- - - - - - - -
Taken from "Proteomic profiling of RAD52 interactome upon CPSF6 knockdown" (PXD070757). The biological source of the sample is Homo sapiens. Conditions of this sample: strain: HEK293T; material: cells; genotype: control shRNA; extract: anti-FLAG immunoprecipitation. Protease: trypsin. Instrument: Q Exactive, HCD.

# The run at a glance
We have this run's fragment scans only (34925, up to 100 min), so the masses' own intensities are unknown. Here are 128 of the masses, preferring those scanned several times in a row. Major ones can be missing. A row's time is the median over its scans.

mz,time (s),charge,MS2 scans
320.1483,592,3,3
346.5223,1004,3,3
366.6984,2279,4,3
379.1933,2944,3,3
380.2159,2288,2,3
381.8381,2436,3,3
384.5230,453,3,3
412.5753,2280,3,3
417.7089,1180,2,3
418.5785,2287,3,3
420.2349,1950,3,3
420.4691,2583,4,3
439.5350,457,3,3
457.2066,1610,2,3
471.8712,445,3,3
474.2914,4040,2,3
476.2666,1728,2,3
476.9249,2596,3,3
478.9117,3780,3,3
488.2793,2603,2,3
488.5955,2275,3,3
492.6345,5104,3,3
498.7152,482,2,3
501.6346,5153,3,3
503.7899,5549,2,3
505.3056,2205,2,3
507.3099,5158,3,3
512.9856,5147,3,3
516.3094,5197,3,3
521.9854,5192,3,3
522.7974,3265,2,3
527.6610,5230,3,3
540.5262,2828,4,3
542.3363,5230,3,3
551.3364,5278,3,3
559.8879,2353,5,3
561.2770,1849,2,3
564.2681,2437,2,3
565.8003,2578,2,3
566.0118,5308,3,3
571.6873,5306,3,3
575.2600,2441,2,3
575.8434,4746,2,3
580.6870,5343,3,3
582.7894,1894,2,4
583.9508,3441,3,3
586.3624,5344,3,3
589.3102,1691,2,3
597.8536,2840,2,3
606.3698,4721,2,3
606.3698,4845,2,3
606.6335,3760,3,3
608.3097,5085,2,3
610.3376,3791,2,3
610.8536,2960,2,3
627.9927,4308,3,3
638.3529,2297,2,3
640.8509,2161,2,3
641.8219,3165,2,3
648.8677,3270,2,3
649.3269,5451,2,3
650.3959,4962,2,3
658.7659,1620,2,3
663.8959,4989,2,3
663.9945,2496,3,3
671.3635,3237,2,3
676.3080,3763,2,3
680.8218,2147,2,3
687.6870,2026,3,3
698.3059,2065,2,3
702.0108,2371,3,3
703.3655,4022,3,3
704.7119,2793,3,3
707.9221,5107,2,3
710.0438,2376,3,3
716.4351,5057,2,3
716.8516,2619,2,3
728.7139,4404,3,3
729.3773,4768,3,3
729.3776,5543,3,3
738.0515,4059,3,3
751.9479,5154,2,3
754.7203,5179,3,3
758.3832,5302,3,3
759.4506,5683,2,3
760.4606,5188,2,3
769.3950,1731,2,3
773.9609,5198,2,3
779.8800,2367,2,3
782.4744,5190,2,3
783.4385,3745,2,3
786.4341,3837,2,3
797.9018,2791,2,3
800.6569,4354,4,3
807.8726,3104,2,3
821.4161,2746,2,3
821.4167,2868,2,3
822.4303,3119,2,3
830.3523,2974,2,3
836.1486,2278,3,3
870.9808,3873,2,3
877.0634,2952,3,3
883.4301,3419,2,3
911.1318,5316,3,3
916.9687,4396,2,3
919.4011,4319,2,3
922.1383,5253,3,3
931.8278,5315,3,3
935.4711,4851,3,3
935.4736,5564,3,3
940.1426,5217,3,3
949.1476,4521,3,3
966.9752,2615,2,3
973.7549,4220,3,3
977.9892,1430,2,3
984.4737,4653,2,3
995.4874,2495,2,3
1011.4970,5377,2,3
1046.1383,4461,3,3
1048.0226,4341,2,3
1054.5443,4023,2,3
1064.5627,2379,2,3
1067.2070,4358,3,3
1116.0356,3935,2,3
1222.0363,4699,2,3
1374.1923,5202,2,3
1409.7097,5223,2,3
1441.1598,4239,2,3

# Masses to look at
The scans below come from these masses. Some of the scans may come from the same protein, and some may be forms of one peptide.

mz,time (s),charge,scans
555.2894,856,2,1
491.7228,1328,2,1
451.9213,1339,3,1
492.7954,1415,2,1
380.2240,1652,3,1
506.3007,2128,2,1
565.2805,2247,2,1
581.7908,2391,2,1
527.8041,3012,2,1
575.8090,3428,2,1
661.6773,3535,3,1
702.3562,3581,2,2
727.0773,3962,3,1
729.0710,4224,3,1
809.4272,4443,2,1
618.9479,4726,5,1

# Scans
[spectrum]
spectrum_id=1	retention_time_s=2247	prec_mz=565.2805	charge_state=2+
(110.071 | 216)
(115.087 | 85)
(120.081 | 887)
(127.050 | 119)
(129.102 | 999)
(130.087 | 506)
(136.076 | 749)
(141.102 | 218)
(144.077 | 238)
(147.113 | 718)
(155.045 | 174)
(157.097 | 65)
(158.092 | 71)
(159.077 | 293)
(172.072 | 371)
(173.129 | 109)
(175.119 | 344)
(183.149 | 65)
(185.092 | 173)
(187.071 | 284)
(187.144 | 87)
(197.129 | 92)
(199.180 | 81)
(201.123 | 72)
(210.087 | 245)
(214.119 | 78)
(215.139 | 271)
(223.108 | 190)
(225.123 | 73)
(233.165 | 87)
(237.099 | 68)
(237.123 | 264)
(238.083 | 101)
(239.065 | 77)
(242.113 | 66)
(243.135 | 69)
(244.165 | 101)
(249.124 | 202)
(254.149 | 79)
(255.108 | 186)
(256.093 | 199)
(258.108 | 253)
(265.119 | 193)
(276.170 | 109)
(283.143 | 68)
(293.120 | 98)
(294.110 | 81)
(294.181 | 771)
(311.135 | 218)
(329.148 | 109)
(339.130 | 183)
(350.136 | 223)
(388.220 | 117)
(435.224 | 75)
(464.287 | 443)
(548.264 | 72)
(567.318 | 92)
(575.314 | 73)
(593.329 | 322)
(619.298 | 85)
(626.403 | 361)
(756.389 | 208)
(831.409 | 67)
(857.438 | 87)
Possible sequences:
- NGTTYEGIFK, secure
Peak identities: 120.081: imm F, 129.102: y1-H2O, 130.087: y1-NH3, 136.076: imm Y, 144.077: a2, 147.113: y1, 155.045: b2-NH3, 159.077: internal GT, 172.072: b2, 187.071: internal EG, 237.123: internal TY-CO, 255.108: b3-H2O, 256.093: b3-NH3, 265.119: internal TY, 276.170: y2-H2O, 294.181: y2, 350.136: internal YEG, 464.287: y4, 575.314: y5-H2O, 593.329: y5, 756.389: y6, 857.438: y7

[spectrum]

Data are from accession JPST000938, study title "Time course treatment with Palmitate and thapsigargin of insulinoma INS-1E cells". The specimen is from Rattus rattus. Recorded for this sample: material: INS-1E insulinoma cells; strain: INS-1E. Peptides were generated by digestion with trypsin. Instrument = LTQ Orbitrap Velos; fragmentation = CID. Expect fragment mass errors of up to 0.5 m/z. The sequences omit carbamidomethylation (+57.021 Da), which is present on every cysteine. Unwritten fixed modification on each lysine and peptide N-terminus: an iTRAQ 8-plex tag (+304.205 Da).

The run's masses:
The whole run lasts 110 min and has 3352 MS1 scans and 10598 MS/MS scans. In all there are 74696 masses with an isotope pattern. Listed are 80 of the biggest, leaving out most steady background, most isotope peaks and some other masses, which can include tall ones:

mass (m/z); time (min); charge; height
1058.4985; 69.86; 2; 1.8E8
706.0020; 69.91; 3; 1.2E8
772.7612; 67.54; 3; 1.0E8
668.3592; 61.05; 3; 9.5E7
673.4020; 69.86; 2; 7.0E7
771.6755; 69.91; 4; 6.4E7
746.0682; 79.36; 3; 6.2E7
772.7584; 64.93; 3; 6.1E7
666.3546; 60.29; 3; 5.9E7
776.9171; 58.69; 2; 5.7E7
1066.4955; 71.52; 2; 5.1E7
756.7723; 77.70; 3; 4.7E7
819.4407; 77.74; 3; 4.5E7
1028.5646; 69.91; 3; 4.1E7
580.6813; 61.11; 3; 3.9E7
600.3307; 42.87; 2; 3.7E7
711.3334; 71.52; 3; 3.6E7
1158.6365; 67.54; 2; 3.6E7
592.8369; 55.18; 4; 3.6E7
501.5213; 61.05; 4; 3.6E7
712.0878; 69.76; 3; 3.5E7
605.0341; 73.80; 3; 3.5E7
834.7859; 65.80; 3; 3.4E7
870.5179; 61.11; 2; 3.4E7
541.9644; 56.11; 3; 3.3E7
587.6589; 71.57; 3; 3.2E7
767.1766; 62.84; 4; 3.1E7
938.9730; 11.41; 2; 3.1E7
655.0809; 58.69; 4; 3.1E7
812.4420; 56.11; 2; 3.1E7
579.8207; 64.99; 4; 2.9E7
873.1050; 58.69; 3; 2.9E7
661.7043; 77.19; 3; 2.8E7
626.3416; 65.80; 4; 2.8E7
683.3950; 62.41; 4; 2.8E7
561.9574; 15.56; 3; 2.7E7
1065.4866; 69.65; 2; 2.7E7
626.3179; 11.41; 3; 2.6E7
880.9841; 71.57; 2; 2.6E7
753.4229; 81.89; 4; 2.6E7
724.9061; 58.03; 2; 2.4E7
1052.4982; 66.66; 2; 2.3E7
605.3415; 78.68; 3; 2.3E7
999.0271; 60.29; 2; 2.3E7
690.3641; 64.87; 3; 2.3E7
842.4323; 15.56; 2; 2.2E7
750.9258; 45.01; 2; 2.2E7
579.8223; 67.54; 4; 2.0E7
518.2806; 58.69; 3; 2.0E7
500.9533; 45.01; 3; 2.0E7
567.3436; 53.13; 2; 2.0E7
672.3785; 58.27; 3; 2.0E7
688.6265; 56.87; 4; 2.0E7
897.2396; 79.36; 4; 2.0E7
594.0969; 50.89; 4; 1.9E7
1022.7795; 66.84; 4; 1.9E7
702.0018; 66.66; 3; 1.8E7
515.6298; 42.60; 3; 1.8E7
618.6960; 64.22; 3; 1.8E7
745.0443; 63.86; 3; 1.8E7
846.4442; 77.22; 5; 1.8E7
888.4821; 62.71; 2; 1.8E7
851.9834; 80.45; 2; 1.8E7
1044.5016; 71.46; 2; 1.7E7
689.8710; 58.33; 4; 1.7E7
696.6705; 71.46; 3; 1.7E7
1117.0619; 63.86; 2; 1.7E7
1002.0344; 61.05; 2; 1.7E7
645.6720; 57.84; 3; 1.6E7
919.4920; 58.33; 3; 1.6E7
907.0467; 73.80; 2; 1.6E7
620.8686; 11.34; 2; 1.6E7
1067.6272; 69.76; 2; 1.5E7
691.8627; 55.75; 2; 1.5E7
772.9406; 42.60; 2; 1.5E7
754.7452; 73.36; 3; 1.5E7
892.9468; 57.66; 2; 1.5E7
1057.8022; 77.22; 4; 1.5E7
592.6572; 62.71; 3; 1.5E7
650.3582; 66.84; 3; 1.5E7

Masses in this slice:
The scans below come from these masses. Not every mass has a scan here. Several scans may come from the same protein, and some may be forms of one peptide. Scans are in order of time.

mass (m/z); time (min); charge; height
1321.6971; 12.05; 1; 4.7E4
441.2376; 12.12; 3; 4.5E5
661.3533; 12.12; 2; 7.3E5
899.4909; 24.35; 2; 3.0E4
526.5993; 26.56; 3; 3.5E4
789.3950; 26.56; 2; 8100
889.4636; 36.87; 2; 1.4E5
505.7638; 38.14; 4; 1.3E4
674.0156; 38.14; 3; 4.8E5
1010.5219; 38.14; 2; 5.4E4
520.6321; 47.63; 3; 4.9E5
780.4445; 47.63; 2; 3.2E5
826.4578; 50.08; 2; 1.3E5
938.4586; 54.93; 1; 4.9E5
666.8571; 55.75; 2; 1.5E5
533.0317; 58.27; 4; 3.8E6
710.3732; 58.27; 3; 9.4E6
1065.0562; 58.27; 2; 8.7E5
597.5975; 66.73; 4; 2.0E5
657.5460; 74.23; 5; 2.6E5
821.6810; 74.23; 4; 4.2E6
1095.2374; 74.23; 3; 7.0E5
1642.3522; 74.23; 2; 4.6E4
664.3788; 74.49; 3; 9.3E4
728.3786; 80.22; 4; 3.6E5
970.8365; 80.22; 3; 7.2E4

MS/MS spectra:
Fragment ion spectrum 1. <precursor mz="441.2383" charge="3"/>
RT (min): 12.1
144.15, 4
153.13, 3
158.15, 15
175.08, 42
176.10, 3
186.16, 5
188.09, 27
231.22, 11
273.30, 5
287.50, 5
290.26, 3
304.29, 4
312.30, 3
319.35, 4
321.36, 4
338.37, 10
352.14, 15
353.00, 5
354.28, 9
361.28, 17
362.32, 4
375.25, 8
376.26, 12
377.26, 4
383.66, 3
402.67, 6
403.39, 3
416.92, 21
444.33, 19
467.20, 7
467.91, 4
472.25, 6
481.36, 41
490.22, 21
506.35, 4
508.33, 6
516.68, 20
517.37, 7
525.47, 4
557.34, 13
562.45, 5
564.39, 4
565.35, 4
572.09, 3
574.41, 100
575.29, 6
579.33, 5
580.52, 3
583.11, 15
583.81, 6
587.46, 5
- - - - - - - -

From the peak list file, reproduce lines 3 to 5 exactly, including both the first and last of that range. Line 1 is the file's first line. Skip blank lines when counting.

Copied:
We have this run's fragment scans only (34925, up to 100 min), so the masses' own intensities are unknown. Here are 128 of the masses, preferring those scanned several times in a row. Major ones can be missing. A row's time is the median over its scans.

mz,time (s),charge,MS2 scans
320.1483,592,3,3